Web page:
See below for a guest post from Carolyn Miles, President & CEO of Save the Children and MFAN Co-Chair.
Throughout my life, and particularly in my work with Save the Children, I have seen examples of where aid has made a powerful difference in helping to transform people’s lives; and I’ve seen it fail.
When it works, whether it comes in the form of health, nutrition, or humanitarian projects that prevent thousands of deaths or in education that provides children the opportunity to lift themselves out of poverty, aid can play a crucial role in meeting the needs of billions of children and families around the globe and literally changing the future.
And when it fails, its impacts range from insignificant to actually leaving communities worse off in a range of ways.
Because of this, an important part of our advocacy at Save the Children is directed at improving the way aid is delivered to maximize its positive impact. Research has shown time and time again that foreign assistance is more effective and sustainable when those local governments and communities on the receiving end have a strong voice in deciding and developing the relevant projects, using their vast local knowledge and skills. When developing countries are in the driver’s seat and leading the design, implementation, and management of development activities we are closer to achieving country ownership.
Country ownership has become an increasingly important aspect of U.S. development projects. In 2010, the United States Agency for International Development (USAID) launched USAID Forward, a set of policy reforms, to strengthen the agency and restructure its approach to aid. The Local Solutions initiative is a key aspect of USAID Forward that focuses on bolstering local capacity, promoting country ownership, and increasing sustainability of program results. The initiative has the potential to transform the way aid is administered, implemented, and ultimately the effects it has on millions of lives in developing countries.
However, the initiative currently uses a single indicator to track progress – percentage of USAID Mission funds provided directly to local institutions. This single measure is insufficient to evaluate such a multi-faceted effort.
Save the Children has recently released a report entitled, Tracking USAID’s Efforts on the Local Solutions Initiative: A Review of Select Procurements in Six Countries. For this research, Save the Children looked at the procurement documents that so often shape how policies at the headquarters level translate into programs in the field. Based on the content of these procurements, our researchers scored USAID’s efforts to promote county ownership across the six countries. They found that in all six countries reviewed, USAID integrates country ownership principles satisfactorily. Moreover, USAID collects a wealth of data through its programs that could be analyzed to assess its multi-faceted effort more comprehensively and used more strategically to inform its operations – particularly its engagement with local institutions.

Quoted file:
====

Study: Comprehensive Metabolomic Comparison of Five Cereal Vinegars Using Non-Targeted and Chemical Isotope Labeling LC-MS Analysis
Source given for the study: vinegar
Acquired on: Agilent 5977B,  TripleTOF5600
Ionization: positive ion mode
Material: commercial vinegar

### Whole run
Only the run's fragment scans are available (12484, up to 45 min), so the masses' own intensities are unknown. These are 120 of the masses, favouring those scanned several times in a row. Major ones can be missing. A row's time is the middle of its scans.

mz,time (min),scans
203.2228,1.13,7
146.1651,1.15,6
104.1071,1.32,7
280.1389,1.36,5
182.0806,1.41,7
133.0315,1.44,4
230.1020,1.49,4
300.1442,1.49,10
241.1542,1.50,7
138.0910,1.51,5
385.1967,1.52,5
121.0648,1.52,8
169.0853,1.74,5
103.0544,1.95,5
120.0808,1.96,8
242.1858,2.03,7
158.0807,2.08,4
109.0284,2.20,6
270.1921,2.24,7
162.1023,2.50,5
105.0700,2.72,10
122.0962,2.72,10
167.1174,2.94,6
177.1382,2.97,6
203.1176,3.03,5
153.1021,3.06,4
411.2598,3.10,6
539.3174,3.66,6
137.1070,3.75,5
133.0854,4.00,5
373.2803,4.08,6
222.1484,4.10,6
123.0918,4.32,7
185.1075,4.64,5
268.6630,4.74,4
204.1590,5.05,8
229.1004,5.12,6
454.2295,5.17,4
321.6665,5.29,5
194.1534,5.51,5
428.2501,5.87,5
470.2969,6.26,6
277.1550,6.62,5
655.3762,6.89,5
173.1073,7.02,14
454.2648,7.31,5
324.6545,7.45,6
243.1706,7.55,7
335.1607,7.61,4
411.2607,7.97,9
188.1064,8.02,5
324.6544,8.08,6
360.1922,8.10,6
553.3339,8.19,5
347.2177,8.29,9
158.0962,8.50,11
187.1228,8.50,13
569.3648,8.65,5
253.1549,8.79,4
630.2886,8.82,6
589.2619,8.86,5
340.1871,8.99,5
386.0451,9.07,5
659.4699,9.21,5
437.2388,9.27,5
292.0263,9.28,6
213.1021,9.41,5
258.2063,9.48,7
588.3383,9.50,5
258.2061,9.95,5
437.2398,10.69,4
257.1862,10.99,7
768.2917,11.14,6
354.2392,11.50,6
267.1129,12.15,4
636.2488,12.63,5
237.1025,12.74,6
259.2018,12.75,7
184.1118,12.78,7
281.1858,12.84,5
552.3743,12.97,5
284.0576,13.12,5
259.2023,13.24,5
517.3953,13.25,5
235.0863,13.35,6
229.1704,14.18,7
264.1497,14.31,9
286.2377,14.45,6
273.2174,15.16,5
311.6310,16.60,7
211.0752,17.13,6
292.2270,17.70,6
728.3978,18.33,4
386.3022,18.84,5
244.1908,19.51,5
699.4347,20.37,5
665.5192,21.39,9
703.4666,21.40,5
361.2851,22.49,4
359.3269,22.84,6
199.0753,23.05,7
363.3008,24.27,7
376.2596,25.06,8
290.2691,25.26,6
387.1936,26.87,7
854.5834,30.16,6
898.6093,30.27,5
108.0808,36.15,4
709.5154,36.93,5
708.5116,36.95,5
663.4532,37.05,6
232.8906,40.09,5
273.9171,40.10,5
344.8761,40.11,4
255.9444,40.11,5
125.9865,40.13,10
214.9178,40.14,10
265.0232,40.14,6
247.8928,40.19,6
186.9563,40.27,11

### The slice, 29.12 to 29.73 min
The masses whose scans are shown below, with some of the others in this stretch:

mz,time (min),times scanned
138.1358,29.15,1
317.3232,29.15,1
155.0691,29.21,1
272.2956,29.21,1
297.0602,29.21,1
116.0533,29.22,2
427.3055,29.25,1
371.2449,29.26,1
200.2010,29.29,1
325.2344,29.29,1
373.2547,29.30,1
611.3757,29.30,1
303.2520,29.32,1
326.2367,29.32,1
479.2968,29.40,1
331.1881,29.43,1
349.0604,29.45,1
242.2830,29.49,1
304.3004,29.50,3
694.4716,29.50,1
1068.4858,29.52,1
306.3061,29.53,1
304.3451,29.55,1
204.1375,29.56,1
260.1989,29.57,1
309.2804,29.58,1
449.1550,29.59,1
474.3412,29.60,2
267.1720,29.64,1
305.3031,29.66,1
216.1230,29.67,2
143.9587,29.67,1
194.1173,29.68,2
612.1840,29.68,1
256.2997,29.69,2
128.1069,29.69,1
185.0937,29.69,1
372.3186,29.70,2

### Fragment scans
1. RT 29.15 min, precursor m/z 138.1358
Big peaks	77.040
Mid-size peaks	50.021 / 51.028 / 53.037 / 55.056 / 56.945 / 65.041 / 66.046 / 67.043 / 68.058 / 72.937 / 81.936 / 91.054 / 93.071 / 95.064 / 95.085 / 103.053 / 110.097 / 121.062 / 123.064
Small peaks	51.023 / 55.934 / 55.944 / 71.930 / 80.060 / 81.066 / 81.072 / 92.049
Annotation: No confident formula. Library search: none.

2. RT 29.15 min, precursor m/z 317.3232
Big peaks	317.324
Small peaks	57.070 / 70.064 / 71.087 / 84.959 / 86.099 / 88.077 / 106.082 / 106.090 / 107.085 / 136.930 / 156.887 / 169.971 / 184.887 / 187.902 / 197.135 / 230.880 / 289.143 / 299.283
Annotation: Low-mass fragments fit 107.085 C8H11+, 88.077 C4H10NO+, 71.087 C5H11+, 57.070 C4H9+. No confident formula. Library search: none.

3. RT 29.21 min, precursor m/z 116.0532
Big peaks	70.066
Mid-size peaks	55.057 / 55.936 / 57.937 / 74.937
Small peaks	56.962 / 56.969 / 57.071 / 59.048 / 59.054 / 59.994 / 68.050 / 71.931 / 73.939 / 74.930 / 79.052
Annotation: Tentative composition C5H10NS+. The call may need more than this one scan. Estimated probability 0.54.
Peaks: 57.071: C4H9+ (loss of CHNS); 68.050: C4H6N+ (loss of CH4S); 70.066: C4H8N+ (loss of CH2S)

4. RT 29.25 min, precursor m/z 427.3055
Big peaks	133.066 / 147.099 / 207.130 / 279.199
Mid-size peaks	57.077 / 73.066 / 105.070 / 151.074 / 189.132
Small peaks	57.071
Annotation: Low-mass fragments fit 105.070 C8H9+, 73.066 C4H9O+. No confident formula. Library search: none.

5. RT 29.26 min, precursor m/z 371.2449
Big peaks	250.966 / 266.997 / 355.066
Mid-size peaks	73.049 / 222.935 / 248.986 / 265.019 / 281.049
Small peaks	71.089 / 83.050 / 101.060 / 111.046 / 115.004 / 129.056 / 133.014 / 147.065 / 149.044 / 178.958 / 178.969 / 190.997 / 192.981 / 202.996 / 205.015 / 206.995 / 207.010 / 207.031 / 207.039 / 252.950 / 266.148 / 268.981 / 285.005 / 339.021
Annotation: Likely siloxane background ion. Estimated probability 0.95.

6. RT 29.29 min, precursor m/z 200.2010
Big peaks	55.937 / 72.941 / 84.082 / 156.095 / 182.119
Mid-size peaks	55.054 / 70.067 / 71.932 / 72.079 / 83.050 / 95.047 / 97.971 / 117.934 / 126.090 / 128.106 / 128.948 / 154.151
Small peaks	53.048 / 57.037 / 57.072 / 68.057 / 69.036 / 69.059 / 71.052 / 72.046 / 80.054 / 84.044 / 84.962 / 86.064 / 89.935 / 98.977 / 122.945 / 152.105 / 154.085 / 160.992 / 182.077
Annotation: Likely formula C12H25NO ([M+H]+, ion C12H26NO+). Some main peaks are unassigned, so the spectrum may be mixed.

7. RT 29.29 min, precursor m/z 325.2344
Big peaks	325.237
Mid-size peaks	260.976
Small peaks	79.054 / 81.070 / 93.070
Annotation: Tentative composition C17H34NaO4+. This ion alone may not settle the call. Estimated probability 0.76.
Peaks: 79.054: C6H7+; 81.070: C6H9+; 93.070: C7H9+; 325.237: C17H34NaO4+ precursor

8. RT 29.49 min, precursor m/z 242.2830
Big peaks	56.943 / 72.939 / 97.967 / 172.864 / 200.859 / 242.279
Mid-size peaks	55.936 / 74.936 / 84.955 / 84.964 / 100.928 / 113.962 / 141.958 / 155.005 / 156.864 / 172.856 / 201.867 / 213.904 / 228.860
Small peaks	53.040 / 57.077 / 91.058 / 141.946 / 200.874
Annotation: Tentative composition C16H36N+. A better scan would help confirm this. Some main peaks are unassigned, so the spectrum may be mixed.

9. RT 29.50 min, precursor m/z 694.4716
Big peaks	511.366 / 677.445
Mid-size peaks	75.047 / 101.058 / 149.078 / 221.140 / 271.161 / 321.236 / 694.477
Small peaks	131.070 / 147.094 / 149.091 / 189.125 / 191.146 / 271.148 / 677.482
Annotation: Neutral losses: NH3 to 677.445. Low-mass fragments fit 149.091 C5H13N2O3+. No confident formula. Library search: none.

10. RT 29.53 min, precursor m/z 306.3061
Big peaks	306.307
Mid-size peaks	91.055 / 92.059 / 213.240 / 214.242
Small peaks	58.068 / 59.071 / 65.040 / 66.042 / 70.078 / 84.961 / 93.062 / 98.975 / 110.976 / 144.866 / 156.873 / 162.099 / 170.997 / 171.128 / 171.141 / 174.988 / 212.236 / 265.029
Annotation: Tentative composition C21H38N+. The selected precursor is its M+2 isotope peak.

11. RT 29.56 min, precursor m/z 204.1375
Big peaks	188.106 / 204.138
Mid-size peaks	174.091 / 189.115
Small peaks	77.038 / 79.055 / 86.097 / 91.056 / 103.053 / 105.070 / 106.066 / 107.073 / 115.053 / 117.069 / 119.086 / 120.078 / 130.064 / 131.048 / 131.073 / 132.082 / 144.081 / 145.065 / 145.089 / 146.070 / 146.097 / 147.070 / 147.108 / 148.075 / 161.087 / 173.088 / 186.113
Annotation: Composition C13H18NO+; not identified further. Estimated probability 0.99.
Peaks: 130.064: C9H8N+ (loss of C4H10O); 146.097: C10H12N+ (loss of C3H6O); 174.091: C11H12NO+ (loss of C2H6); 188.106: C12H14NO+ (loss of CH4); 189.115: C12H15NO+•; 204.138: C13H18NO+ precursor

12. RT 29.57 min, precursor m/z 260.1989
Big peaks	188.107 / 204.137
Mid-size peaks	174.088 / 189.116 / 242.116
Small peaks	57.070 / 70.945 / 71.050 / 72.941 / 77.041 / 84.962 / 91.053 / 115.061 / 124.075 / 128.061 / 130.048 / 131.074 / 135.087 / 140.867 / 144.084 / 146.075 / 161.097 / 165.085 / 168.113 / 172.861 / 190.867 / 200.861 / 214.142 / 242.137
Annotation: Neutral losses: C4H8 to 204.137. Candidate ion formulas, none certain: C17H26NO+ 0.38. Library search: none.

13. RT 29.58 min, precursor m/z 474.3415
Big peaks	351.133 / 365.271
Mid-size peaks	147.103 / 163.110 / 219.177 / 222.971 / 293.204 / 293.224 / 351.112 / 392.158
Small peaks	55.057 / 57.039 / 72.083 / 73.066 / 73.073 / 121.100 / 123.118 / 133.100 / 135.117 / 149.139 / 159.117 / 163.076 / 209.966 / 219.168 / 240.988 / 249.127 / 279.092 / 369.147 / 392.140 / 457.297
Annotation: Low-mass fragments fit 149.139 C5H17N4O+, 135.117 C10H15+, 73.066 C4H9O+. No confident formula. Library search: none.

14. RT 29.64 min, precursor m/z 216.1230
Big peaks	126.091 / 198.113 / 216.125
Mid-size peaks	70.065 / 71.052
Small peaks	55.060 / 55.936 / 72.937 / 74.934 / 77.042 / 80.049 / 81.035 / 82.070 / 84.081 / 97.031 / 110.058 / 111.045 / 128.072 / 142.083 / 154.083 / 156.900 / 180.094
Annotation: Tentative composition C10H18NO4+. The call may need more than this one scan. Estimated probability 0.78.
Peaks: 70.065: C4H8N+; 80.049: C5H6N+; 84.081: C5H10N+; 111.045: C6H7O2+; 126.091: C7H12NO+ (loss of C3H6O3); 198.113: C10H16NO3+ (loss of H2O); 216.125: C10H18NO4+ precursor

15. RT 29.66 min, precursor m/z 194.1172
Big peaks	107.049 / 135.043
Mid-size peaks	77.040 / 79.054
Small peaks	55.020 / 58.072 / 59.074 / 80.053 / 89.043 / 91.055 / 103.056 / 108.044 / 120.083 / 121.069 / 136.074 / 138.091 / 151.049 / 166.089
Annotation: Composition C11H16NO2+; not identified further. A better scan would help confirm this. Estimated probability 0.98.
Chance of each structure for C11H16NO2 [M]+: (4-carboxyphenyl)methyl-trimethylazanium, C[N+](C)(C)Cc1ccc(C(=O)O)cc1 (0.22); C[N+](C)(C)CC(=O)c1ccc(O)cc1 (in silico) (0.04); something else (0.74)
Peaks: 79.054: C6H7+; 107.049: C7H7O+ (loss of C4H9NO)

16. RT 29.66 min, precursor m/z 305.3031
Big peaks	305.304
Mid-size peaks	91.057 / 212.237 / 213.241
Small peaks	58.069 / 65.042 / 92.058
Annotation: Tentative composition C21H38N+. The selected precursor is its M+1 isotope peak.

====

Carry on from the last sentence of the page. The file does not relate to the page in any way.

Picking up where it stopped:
The report recommends three action for USAID: 1) conduct a more comprehensive review of efforts across all countries implementing the Local Solutions initiative to report on progress and identify and scale up promising practices; 2) adopt additional standardized indicators to complement the current single indicator and expand the agency’s ability to track more broadly its efforts to promote country ownership; and 3) pay more attention to the local institutions working on agency-funded activities as sub-grantees or sub-contractors.
Effective tools to evaluate country ownership can impact the way USAID does development and could shift the entire sector towards practices that advance countries’ local priorities and ownership over decisions about their own development. Similarly, adopting a consistent set of indicators would ensure that all USAID Missions around the world “speak the same language” and learn from each other.
The procurements reviewed show that USAID is prompting movement in the right direction with the Local Solutions initiative. In Uganda, USAID is emphasizing the need for its projects to be measured against the goals of the Government of Uganda, not just its own goals. Furthermore, USAID is recommending that monitoring and evaluation of project activities be carried out with participation from local organizations.
Country ownership – and USAID’s Local Solutions initiative – can transform the way aid is delivered while upholding human dignity and supporting people to become agents of their own development. Save the Children’s report attempts to fill crucial information gaps in the implementation of USAID’s Local Solutions initiative and draw the aid community’s attention to the urgent need for a comprehensive progress update as the initiative enters its fifth year of implementation.